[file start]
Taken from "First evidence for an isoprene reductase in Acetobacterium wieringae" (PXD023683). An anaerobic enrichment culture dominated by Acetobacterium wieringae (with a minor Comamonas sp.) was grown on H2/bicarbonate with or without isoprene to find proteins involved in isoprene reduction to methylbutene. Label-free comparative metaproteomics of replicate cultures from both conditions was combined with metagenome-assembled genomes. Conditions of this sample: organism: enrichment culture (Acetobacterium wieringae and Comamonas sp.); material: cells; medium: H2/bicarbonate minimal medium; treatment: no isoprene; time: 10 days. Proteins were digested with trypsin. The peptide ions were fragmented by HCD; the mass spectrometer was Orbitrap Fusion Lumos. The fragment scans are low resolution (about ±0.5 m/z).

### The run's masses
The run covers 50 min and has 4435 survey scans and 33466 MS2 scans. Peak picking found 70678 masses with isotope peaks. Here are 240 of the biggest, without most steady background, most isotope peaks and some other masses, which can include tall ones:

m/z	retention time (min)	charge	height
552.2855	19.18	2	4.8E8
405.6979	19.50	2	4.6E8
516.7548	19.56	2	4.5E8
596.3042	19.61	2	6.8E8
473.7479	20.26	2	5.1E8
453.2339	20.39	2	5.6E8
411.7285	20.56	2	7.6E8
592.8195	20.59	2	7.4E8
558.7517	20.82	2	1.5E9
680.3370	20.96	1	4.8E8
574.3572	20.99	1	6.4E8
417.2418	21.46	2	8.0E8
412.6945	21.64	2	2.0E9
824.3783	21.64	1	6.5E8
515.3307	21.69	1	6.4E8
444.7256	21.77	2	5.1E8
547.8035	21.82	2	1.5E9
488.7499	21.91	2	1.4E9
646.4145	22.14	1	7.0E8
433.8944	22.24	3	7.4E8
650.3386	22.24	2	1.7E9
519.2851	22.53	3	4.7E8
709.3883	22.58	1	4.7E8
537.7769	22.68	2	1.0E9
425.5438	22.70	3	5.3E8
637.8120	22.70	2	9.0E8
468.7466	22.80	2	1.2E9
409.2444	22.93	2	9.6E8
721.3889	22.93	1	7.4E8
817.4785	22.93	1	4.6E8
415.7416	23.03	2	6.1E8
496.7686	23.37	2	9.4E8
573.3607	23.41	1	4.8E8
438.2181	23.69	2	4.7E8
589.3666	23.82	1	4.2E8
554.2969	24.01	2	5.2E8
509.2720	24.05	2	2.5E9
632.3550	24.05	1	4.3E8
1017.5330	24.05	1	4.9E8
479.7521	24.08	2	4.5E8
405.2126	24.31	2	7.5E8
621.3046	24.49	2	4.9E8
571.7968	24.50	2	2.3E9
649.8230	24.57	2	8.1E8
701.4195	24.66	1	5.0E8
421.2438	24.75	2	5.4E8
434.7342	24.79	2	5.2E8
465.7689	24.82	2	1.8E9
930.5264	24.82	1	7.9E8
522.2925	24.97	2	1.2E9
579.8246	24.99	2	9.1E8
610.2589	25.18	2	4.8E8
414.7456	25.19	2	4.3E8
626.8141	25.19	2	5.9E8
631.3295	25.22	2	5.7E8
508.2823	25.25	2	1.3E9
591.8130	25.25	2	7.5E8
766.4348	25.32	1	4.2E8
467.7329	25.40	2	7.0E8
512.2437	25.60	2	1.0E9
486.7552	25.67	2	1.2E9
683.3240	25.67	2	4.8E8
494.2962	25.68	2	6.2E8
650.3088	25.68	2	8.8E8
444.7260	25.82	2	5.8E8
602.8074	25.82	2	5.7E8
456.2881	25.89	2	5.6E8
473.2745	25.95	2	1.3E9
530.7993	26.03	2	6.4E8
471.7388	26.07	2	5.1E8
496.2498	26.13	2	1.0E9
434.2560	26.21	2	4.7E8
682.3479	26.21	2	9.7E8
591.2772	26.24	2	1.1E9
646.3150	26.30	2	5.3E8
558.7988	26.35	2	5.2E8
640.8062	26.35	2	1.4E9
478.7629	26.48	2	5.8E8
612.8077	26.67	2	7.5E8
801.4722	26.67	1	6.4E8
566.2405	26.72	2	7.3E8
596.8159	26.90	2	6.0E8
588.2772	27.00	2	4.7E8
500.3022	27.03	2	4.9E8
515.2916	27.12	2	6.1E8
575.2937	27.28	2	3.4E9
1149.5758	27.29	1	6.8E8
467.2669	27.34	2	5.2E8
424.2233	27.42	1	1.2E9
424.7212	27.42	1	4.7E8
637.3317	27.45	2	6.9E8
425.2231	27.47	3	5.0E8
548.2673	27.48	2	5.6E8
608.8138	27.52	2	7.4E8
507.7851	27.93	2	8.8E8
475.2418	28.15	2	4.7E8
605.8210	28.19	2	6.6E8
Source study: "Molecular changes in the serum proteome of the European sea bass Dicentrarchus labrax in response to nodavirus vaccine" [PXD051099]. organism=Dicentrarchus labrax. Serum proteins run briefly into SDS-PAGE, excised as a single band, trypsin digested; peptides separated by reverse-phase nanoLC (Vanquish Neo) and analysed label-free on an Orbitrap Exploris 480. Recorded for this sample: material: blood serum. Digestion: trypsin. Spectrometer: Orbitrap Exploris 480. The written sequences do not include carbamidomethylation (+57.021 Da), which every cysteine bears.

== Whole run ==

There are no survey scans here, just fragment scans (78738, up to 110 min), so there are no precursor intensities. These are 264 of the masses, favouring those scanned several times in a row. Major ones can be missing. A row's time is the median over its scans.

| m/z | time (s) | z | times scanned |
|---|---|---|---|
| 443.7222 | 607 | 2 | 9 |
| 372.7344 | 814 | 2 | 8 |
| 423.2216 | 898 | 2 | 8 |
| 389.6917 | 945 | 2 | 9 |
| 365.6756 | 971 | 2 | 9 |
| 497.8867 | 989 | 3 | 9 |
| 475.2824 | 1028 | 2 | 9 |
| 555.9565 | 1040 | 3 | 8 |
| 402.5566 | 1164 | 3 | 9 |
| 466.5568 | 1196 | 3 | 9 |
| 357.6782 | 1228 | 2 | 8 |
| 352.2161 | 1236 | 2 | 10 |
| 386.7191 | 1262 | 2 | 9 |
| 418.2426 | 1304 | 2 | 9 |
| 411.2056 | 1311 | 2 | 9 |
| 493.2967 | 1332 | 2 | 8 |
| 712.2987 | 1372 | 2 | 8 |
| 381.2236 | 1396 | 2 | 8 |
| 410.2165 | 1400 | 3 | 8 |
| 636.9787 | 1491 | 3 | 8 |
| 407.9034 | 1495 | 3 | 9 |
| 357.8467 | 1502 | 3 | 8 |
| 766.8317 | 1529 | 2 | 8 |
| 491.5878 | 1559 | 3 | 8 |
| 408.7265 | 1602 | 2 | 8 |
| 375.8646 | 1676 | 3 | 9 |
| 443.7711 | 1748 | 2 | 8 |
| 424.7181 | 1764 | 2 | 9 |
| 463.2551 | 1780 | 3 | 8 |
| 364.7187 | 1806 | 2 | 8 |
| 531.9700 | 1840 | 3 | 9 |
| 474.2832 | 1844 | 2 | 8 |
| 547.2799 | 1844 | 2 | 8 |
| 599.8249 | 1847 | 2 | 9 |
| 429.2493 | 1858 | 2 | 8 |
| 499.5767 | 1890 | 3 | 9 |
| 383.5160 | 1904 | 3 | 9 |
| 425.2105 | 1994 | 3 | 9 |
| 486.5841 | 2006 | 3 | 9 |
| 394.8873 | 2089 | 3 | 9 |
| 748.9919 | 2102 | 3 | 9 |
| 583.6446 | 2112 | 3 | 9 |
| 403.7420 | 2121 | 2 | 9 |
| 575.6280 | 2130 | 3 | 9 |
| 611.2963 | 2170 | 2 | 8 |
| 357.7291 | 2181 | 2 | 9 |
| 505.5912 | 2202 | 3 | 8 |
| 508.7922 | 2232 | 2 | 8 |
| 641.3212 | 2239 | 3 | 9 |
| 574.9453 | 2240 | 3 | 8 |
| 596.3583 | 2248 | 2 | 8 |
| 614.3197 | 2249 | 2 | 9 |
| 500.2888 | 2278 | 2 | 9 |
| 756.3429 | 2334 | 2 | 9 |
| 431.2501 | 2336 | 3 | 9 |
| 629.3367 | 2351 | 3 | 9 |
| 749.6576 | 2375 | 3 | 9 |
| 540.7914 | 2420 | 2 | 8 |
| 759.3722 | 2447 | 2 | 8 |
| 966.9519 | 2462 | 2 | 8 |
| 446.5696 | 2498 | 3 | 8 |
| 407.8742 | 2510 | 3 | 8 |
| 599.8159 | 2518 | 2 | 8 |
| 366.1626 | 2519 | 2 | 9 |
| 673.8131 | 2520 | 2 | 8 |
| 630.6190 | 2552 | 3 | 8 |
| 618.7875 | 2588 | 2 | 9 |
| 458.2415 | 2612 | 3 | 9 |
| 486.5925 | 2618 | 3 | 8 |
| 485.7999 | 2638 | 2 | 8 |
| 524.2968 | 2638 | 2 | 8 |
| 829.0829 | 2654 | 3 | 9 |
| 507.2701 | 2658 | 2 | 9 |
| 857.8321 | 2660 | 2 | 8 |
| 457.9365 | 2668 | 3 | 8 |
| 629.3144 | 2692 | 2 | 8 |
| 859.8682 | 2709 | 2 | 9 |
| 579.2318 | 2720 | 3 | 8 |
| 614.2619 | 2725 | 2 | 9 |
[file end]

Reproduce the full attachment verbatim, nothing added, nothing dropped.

Taken from "First evidence for an isoprene reductase in Acetobacterium wieringae" (PXD023683). An anaerobic enrichment culture dominated by Acetobacterium wieringae (with a minor Comamonas sp.) was grown on H2/bicarbonate with or without isoprene to find proteins involved in isoprene reduction to methylbutene. Label-free comparative metaproteomics of replicate cultures from both conditions was combined with metagenome-assembled genomes. Conditions of this sample: organism: enrichment culture (Acetobacterium wieringae and Comamonas sp.); material: cells; medium: H2/bicarbonate minimal medium; treatment: no isoprene; time: 10 days. Proteins were digested with trypsin. The peptide ions were fragmented by HCD; the mass spectrometer was Orbitrap Fusion Lumos. The fragment scans are low resolution (about ±0.5 m/z).

### The run's masses
The run covers 50 min and has 4435 survey scans and 33466 MS2 scans. Peak picking found 70678 masses with isotope peaks. Here are 240 of the biggest, without most steady background, most isotope peaks and some other masses, which can include tall ones:

m/z	retention time (min)	charge	height
552.2855	19.18	2	4.8E8
405.6979	19.50	2	4.6E8
516.7548	19.56	2	4.5E8
596.3042	19.61	2	6.8E8
473.7479	20.26	2	5.1E8
453.2339	20.39	2	5.6E8
411.7285	20.56	2	7.6E8
592.8195	20.59	2	7.4E8
558.7517	20.82	2	1.5E9
680.3370	20.96	1	4.8E8
574.3572	20.99	1	6.4E8
417.2418	21.46	2	8.0E8
412.6945	21.64	2	2.0E9
824.3783	21.64	1	6.5E8
515.3307	21.69	1	6.4E8
444.7256	21.77	2	5.1E8
547.8035	21.82	2	1.5E9
488.7499	21.91	2	1.4E9
646.4145	22.14	1	7.0E8
433.8944	22.24	3	7.4E8
650.3386	22.24	2	1.7E9
519.2851	22.53	3	4.7E8
709.3883	22.58	1	4.7E8
537.7769	22.68	2	1.0E9
425.5438	22.70	3	5.3E8
637.8120	22.70	2	9.0E8
468.7466	22.80	2	1.2E9
409.2444	22.93	2	9.6E8
721.3889	22.93	1	7.4E8
817.4785	22.93	1	4.6E8
415.7416	23.03	2	6.1E8
496.7686	23.37	2	9.4E8
573.3607	23.41	1	4.8E8
438.2181	23.69	2	4.7E8
589.3666	23.82	1	4.2E8
554.2969	24.01	2	5.2E8
509.2720	24.05	2	2.5E9
632.3550	24.05	1	4.3E8
1017.5330	24.05	1	4.9E8
479.7521	24.08	2	4.5E8
405.2126	24.31	2	7.5E8
621.3046	24.49	2	4.9E8
571.7968	24.50	2	2.3E9
649.8230	24.57	2	8.1E8
701.4195	24.66	1	5.0E8
421.2438	24.75	2	5.4E8
434.7342	24.79	2	5.2E8
465.7689	24.82	2	1.8E9
930.5264	24.82	1	7.9E8
522.2925	24.97	2	1.2E9
579.8246	24.99	2	9.1E8
610.2589	25.18	2	4.8E8
414.7456	25.19	2	4.3E8
626.8141	25.19	2	5.9E8
631.3295	25.22	2	5.7E8
508.2823	25.25	2	1.3E9
591.8130	25.25	2	7.5E8
766.4348	25.32	1	4.2E8
467.7329	25.40	2	7.0E8
512.2437	25.60	2	1.0E9
486.7552	25.67	2	1.2E9
683.3240	25.67	2	4.8E8
494.2962	25.68	2	6.2E8
650.3088	25.68	2	8.8E8
444.7260	25.82	2	5.8E8
602.8074	25.82	2	5.7E8
456.2881	25.89	2	5.6E8
473.2745	25.95	2	1.3E9
530.7993	26.03	2	6.4E8
471.7388	26.07	2	5.1E8
496.2498	26.13	2	1.0E9
434.2560	26.21	2	4.7E8
682.3479	26.21	2	9.7E8
591.2772	26.24	2	1.1E9
646.3150	26.30	2	5.3E8
558.7988	26.35	2	5.2E8
640.8062	26.35	2	1.4E9
478.7629	26.48	2	5.8E8
612.8077	26.67	2	7.5E8
801.4722	26.67	1	6.4E8
566.2405	26.72	2	7.3E8
596.8159	26.90	2	6.0E8
588.2772	27.00	2	4.7E8
500.3022	27.03	2	4.9E8
515.2916	27.12	2	6.1E8
575.2937	27.28	2	3.4E9
1149.5758	27.29	1	6.8E8
467.2669	27.34	2	5.2E8
424.2233	27.42	1	1.2E9
424.7212	27.42	1	4.7E8
637.3317	27.45	2	6.9E8
425.2231	27.47	3	5.0E8
548.2673	27.48	2	5.6E8
608.8138	27.52	2	7.4E8
507.7851	27.93	2	8.8E8
475.2418	28.15	2	4.7E8
605.8210	28.19	2	6.6E8
Source study: "Molecular changes in the serum proteome of the European sea bass Dicentrarchus labrax in response to nodavirus vaccine" [PXD051099]. organism=Dicentrarchus labrax. Serum proteins run briefly into SDS-PAGE, excised as a single band, trypsin digested; peptides separated by reverse-phase nanoLC (Vanquish Neo) and analysed label-free on an Orbitrap Exploris 480. Recorded for this sample: material: blood serum. Digestion: trypsin. Spectrometer: Orbitrap Exploris 480. The written sequences do not include carbamidomethylation (+57.021 Da), which every cysteine bears.

== Whole run ==

There are no survey scans here, just fragment scans (78738, up to 110 min), so there are no precursor intensities. These are 264 of the masses, favouring those scanned several times in a row. Major ones can be missing. A row's time is the median over its scans.

| m/z | time (s) | z | times scanned |
|---|---|---|---|
| 443.7222 | 607 | 2 | 9 |
| 372.7344 | 814 | 2 | 8 |
| 423.2216 | 898 | 2 | 8 |
| 389.6917 | 945 | 2 | 9 |
| 365.6756 | 971 | 2 | 9 |
| 497.8867 | 989 | 3 | 9 |
| 475.2824 | 1028 | 2 | 9 |
| 555.9565 | 1040 | 3 | 8 |
| 402.5566 | 1164 | 3 | 9 |
| 466.5568 | 1196 | 3 | 9 |
| 357.6782 | 1228 | 2 | 8 |
| 352.2161 | 1236 | 2 | 10 |
| 386.7191 | 1262 | 2 | 9 |
| 418.2426 | 1304 | 2 | 9 |
| 411.2056 | 1311 | 2 | 9 |
| 493.2967 | 1332 | 2 | 8 |
| 712.2987 | 1372 | 2 | 8 |
| 381.2236 | 1396 | 2 | 8 |
| 410.2165 | 1400 | 3 | 8 |
| 636.9787 | 1491 | 3 | 8 |
| 407.9034 | 1495 | 3 | 9 |
| 357.8467 | 1502 | 3 | 8 |
| 766.8317 | 1529 | 2 | 8 |
| 491.5878 | 1559 | 3 | 8 |
| 408.7265 | 1602 | 2 | 8 |
| 375.8646 | 1676 | 3 | 9 |
| 443.7711 | 1748 | 2 | 8 |
| 424.7181 | 1764 | 2 | 9 |
| 463.2551 | 1780 | 3 | 8 |
| 364.7187 | 1806 | 2 | 8 |
| 531.9700 | 1840 | 3 | 9 |
| 474.2832 | 1844 | 2 | 8 |
| 547.2799 | 1844 | 2 | 8 |
| 599.8249 | 1847 | 2 | 9 |
| 429.2493 | 1858 | 2 | 8 |
| 499.5767 | 1890 | 3 | 9 |
| 383.5160 | 1904 | 3 | 9 |
| 425.2105 | 1994 | 3 | 9 |
| 486.5841 | 2006 | 3 | 9 |
| 394.8873 | 2089 | 3 | 9 |
| 748.9919 | 2102 | 3 | 9 |
| 583.6446 | 2112 | 3 | 9 |
| 403.7420 | 2121 | 2 | 9 |
| 575.6280 | 2130 | 3 | 9 |
| 611.2963 | 2170 | 2 | 8 |
| 357.7291 | 2181 | 2 | 9 |
| 505.5912 | 2202 | 3 | 8 |
| 508.7922 | 2232 | 2 | 8 |
| 641.3212 | 2239 | 3 | 9 |
| 574.9453 | 2240 | 3 | 8 |
| 596.3583 | 2248 | 2 | 8 |
| 614.3197 | 2249 | 2 | 9 |
| 500.2888 | 2278 | 2 | 9 |
| 756.3429 | 2334 | 2 | 9 |
| 431.2501 | 2336 | 3 | 9 |
| 629.3367 | 2351 | 3 | 9 |
| 749.6576 | 2375 | 3 | 9 |
| 540.7914 | 2420 | 2 | 8 |
| 759.3722 | 2447 | 2 | 8 |
| 966.9519 | 2462 | 2 | 8 |
| 446.5696 | 2498 | 3 | 8 |
| 407.8742 | 2510 | 3 | 8 |
| 599.8159 | 2518 | 2 | 8 |
| 366.1626 | 2519 | 2 | 9 |
| 673.8131 | 2520 | 2 | 8 |
| 630.6190 | 2552 | 3 | 8 |
| 618.7875 | 2588 | 2 | 9 |
| 458.2415 | 2612 | 3 | 9 |
| 486.5925 | 2618 | 3 | 8 |
| 485.7999 | 2638 | 2 | 8 |
| 524.2968 | 2638 | 2 | 8 |
| 829.0829 | 2654 | 3 | 9 |
| 507.2701 | 2658 | 2 | 9 |
| 857.8321 | 2660 | 2 | 8 |
| 457.9365 | 2668 | 3 | 8 |
| 629.3144 | 2692 | 2 | 8 |
| 859.8682 | 2709 | 2 | 9 |
| 579.2318 | 2720 | 3 | 8 |
| 614.2619 | 2725 | 2 | 9 |